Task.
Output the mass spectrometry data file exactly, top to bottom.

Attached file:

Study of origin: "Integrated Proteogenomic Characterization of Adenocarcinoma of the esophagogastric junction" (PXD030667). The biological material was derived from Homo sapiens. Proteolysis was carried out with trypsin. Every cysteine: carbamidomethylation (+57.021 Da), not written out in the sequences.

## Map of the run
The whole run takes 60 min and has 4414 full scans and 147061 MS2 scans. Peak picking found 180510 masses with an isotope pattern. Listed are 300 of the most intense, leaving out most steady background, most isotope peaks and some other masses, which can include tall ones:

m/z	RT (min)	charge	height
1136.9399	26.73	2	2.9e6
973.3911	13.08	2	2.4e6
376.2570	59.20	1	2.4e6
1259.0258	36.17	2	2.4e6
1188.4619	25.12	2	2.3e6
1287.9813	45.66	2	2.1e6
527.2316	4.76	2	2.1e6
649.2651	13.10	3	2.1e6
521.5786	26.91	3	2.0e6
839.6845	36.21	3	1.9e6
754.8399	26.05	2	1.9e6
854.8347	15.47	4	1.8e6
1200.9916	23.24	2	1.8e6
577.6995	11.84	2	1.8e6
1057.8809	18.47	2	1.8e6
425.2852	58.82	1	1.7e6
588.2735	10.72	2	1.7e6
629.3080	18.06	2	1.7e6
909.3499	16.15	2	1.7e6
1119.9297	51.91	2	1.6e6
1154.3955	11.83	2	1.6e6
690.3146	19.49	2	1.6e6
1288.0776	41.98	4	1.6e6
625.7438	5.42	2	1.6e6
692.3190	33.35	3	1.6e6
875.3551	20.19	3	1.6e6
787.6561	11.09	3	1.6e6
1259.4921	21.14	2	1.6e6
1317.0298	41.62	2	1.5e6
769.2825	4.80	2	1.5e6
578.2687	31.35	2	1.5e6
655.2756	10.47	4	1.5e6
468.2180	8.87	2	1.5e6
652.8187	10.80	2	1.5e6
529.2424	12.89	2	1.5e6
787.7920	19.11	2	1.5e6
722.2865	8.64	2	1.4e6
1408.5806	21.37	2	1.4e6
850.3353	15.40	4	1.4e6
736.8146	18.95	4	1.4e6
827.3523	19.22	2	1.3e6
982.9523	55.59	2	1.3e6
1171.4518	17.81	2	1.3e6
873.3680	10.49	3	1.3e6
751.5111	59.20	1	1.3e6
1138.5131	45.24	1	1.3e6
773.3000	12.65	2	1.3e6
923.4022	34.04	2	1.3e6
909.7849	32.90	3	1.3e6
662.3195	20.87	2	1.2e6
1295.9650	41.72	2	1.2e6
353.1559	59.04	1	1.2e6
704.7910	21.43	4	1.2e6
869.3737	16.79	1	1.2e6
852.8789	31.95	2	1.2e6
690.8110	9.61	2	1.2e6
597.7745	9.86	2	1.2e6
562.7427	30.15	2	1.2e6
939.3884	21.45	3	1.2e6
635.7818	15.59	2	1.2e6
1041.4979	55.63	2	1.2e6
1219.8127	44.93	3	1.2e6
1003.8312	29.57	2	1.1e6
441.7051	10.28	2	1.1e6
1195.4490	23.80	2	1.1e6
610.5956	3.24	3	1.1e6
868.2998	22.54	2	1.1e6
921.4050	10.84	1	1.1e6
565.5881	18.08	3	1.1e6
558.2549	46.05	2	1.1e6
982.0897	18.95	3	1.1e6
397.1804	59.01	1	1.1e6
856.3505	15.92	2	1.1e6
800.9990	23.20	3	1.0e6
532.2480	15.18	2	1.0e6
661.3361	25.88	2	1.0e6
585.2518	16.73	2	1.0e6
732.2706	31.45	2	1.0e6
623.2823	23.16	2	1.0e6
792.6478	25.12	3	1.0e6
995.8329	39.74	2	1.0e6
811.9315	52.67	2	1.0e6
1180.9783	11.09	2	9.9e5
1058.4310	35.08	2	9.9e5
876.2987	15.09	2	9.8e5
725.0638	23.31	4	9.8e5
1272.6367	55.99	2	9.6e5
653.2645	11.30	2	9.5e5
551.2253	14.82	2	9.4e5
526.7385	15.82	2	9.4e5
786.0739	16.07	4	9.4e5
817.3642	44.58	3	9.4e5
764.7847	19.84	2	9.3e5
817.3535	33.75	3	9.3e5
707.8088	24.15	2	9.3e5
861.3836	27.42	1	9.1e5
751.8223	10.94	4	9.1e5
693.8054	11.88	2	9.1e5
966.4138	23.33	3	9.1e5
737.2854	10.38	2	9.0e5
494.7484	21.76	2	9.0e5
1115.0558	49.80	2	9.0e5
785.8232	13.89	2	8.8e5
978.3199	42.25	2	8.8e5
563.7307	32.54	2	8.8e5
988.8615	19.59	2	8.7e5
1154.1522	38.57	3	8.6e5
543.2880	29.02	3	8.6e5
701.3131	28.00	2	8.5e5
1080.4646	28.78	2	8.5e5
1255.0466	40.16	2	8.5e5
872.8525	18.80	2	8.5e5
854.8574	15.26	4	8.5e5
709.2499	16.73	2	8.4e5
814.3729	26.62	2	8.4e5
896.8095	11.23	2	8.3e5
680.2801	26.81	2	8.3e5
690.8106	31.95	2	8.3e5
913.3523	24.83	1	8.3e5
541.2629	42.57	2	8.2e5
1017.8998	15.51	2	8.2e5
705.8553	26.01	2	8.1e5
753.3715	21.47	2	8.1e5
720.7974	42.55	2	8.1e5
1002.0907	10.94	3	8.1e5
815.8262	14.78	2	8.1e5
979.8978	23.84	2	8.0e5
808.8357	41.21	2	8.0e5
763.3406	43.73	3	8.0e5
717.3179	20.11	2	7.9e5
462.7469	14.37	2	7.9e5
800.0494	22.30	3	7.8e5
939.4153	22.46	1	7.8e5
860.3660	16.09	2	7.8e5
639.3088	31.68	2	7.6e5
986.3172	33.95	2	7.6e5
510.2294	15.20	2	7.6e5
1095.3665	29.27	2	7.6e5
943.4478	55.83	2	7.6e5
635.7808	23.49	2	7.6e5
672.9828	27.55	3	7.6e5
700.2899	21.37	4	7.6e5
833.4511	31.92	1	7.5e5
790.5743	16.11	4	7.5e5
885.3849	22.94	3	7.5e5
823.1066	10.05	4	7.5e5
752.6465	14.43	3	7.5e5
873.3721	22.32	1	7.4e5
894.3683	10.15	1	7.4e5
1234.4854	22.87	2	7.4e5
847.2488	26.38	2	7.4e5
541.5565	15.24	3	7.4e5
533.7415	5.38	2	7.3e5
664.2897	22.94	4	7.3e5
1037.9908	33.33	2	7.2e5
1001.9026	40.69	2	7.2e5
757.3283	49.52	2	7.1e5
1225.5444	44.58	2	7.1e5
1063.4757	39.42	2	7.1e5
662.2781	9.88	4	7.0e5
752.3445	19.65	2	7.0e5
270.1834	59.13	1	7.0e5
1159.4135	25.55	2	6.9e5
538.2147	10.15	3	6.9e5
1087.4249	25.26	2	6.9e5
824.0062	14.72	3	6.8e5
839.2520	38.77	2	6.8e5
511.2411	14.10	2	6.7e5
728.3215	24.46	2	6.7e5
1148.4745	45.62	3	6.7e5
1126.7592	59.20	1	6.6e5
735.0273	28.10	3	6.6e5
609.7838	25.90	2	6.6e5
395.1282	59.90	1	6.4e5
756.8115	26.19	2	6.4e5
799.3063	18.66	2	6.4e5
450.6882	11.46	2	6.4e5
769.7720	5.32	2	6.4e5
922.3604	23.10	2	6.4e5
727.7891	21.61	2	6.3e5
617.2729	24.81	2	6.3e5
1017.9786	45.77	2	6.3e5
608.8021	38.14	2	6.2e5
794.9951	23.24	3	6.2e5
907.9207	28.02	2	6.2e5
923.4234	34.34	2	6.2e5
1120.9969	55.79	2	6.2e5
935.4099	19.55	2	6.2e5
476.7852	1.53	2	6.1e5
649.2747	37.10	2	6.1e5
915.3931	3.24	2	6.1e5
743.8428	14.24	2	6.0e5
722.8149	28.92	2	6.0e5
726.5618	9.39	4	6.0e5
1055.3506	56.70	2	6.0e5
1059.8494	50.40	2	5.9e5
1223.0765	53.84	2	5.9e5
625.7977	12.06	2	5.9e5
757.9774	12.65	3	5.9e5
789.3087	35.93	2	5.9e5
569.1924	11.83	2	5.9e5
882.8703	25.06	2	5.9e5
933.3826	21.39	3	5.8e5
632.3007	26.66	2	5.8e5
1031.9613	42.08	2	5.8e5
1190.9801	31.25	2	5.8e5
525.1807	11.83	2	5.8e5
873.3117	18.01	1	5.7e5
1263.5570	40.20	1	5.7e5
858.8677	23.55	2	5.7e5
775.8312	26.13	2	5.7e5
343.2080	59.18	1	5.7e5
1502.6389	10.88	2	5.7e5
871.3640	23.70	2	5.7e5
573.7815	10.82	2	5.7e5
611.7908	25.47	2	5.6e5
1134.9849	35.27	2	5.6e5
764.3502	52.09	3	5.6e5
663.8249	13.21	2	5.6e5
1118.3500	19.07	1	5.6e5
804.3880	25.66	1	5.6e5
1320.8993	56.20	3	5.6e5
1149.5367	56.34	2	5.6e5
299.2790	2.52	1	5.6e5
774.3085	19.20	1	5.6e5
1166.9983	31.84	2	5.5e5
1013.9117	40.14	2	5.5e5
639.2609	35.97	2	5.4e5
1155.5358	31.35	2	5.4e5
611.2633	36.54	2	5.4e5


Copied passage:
Study of origin: "Integrated Proteogenomic Characterization of Adenocarcinoma of the esophagogastric junction" (PXD030667). The biological material was derived from Homo sapiens. Proteolysis was carried out with trypsin. Every cysteine: carbamidomethylation (+57.021 Da), not written out in the sequences.

## Map of the run
The whole run takes 60 min and has 4414 full scans and 147061 MS2 scans. Peak picking found 180510 masses with an isotope pattern. Listed are 300 of the most intense, leaving out most steady background, most isotope peaks and some other masses, which can include tall ones:

m/z	RT (min)	charge	height
1136.9399	26.73	2	2.9e6
973.3911	13.08	2	2.4e6
376.2570	59.20	1	2.4e6
1259.0258	36.17	2	2.4e6
1188.4619	25.12	2	2.3e6
1287.9813	45.66	2	2.1e6
527.2316	4.76	2	2.1e6
649.2651	13.10	3	2.1e6
521.5786	26.91	3	2.0e6
839.6845	36.21	3	1.9e6
754.8399	26.05	2	1.9e6
854.8347	15.47	4	1.8e6
1200.9916	23.24	2	1.8e6
577.6995	11.84	2	1.8e6
1057.8809	18.47	2	1.8e6
425.2852	58.82	1	1.7e6
588.2735	10.72	2	1.7e6
629.3080	18.06	2	1.7e6
909.3499	16.15	2	1.7e6
1119.9297	51.91	2	1.6e6
1154.3955	11.83	2	1.6e6
690.3146	19.49	2	1.6e6
1288.0776	41.98	4	1.6e6
625.7438	5.42	2	1.6e6
692.3190	33.35	3	1.6e6
875.3551	20.19	3	1.6e6
787.6561	11.09	3	1.6e6
1259.4921	21.14	2	1.6e6
1317.0298	41.62	2	1.5e6
769.2825	4.80	2	1.5e6
578.2687	31.35	2	1.5e6
655.2756	10.47	4	1.5e6
468.2180	8.87	2	1.5e6
652.8187	10.80	2	1.5e6
529.2424	12.89	2	1.5e6
787.7920	19.11	2	1.5e6
722.2865	8.64	2	1.4e6
1408.5806	21.37	2	1.4e6
850.3353	15.40	4	1.4e6
736.8146	18.95	4	1.4e6
827.3523	19.22	2	1.3e6
982.9523	55.59	2	1.3e6
1171.4518	17.81	2	1.3e6
873.3680	10.49	3	1.3e6
751.5111	59.20	1	1.3e6
1138.5131	45.24	1	1.3e6
773.3000	12.65	2	1.3e6
923.4022	34.04	2	1.3e6
909.7849	32.90	3	1.3e6
662.3195	20.87	2	1.2e6
1295.9650	41.72	2	1.2e6
353.1559	59.04	1	1.2e6
704.7910	21.43	4	1.2e6
869.3737	16.79	1	1.2e6
852.8789	31.95	2	1.2e6
690.8110	9.61	2	1.2e6
597.7745	9.86	2	1.2e6
562.7427	30.15	2	1.2e6
939.3884	21.45	3	1.2e6
635.7818	15.59	2	1.2e6
1041.4979	55.63	2	1.2e6
1219.8127	44.93	3	1.2e6
1003.8312	29.57	2	1.1e6
441.7051	10.28	2	1.1e6
1195.4490	23.80	2	1.1e6
610.5956	3.24	3	1.1e6
868.2998	22.54	2	1.1e6
921.4050	10.84	1	1.1e6
565.5881	18.08	3	1.1e6
558.2549	46.05	2	1.1e6
982.0897	18.95	3	1.1e6
397.1804	59.01	1	1.1e6
856.3505	15.92	2	1.1e6
800.9990	23.20	3	1.0e6
532.2480	15.18	2	1.0e6
661.3361	25.88	2	1.0e6
585.2518	16.73	2	1.0e6
732.2706	31.45	2	1.0e6
623.2823	23.16	2	1.0e6
792.6478	25.12	3	1.0e6
995.8329	39.74	2	1.0e6
811.9315	52.67	2	1.0e6
1180.9783	11.09	2	9.9e5
1058.4310	35.08	2	9.9e5
876.2987	15.09	2	9.8e5
725.0638	23.31	4	9.8e5
1272.6367	55.99	2	9.6e5
653.2645	11.30	2	9.5e5
551.2253	14.82	2	9.4e5
526.7385	15.82	2	9.4e5
786.0739	16.07	4	9.4e5
817.3642	44.58	3	9.4e5
764.7847	19.84	2	9.3e5
817.3535	33.75	3	9.3e5
707.8088	24.15	2	9.3e5
861.3836	27.42	1	9.1e5
751.8223	10.94	4	9.1e5
693.8054	11.88	2	9.1e5
966.4138	23.33	3	9.1e5
737.2854	10.38	2	9.0e5
494.7484	21.76	2	9.0e5
1115.0558	49.80	2	9.0e5
785.8232	13.89	2	8.8e5
978.3199	42.25	2	8.8e5
563.7307	32.54	2	8.8e5
988.8615	19.59	2	8.7e5
1154.1522	38.57	3	8.6e5
543.2880	29.02	3	8.6e5
701.3131	28.00	2	8.5e5
1080.4646	28.78	2	8.5e5
1255.0466	40.16	2	8.5e5
872.8525	18.80	2	8.5e5
854.8574	15.26	4	8.5e5
709.2499	16.73	2	8.4e5
814.3729	26.62	2	8.4e5
896.8095	11.23	2	8.3e5
680.2801	26.81	2	8.3e5
690.8106	31.95	2	8.3e5
913.3523	24.83	1	8.3e5
541.2629	42.57	2	8.2e5
1017.8998	15.51	2	8.2e5
705.8553	26.01	2	8.1e5
753.3715	21.47	2	8.1e5
720.7974	42.55	2	8.1e5
1002.0907	10.94	3	8.1e5
815.8262	14.78	2	8.1e5
979.8978	23.84	2	8.0e5
808.8357	41.21	2	8.0e5
763.3406	43.73	3	8.0e5
717.3179	20.11	2	7.9e5
462.7469	14.37	2	7.9e5
800.0494	22.30	3	7.8e5
939.4153	22.46	1	7.8e5
860.3660	16.09	2	7.8e5
639.3088	31.68	2	7.6e5
986.3172	33.95	2	7.6e5
510.2294	15.20	2	7.6e5
1095.3665	29.27	2	7.6e5
943.4478	55.83	2	7.6e5
635.7808	23.49	2	7.6e5
672.9828	27.55	3	7.6e5
700.2899	21.37	4	7.6e5
833.4511	31.92	1	7.5e5
790.5743	16.11	4	7.5e5
885.3849	22.94	3	7.5e5
823.1066	10.05	4	7.5e5
752.6465	14.43	3	7.5e5
873.3721	22.32	1	7.4e5
894.3683	10.15	1	7.4e5
1234.4854	22.87	2	7.4e5
847.2488	26.38	2	7.4e5
541.5565	15.24	3	7.4e5
533.7415	5.38	2	7.3e5
664.2897	22.94	4	7.3e5
1037.9908	33.33	2	7.2e5
1001.9026	40.69	2	7.2e5
757.3283	49.52	2	7.1e5
1225.5444	44.58	2	7.1e5
1063.4757	39.42	2	7.1e5
662.2781	9.88	4	7.0e5
752.3445	19.65	2	7.0e5
270.1834	59.13	1	7.0e5
1159.4135	25.55	2	6.9e5
538.2147	10.15	3	6.9e5
1087.4249	25.26	2	6.9e5
824.0062	14.72	3	6.8e5
839.2520	38.77	2	6.8e5
511.2411	14.10	2	6.7e5
728.3215	24.46	2	6.7e5
1148.4745	45.62	3	6.7e5
1126.7592	59.20	1	6.6e5
735.0273	28.10	3	6.6e5
609.7838	25.90	2	6.6e5
395.1282	59.90	1	6.4e5
756.8115	26.19	2	6.4e5
799.3063	18.66	2	6.4e5
450.6882	11.46	2	6.4e5
769.7720	5.32	2	6.4e5
922.3604	23.10	2	6.4e5
727.7891	21.61	2	6.3e5
617.2729	24.81	2	6.3e5
1017.9786	45.77	2	6.3e5
608.8021	38.14	2	6.2e5
794.9951	23.24	3	6.2e5
907.9207	28.02	2	6.2e5
923.4234	34.34	2	6.2e5
1120.9969	55.79	2	6.2e5
935.4099	19.55	2	6.2e5
476.7852	1.53	2	6.1e5
649.2747	37.10	2	6.1e5
915.3931	3.24	2	6.1e5
743.8428	14.24	2	6.0e5
722.8149	28.92	2	6.0e5
726.5618	9.39	4	6.0e5
1055.3506	56.70	2	6.0e5
1059.8494	50.40	2	5.9e5
1223.0765	53.84	2	5.9e5
625.7977	12.06	2	5.9e5
757.9774	12.65	3	5.9e5
789.3087	35.93	2	5.9e5
569.1924	11.83	2	5.9e5
882.8703	25.06	2	5.9e5
933.3826	21.39	3	5.8e5
632.3007	26.66	2	5.8e5
1031.9613	42.08	2	5.8e5
1190.9801	31.25	2	5.8e5
525.1807	11.83	2	5.8e5
873.3117	18.01	1	5.7e5
1263.5570	40.20	1	5.7e5
858.8677	23.55	2	5.7e5
775.8312	26.13	2	5.7e5
343.2080	59.18	1	5.7e5
1502.6389	10.88	2	5.7e5
871.3640	23.70	2	5.7e5
573.7815	10.82	2	5.7e5
611.7908	25.47	2	5.6e5
1134.9849	35.27	2	5.6e5
764.3502	52.09	3	5.6e5
663.8249	13.21	2	5.6e5
1118.3500	19.07	1	5.6e5
804.3880	25.66	1	5.6e5
1320.8993	56.20	3	5.6e5
1149.5367	56.34	2	5.6e5
299.2790	2.52	1	5.6e5
774.3085	19.20	1	5.6e5
1166.9983	31.84	2	5.5e5
1013.9117	40.14	2	5.5e5
639.2609	35.97	2	5.4e5
1155.5358	31.35	2	5.4e5
611.2633	36.54	2	5.4e5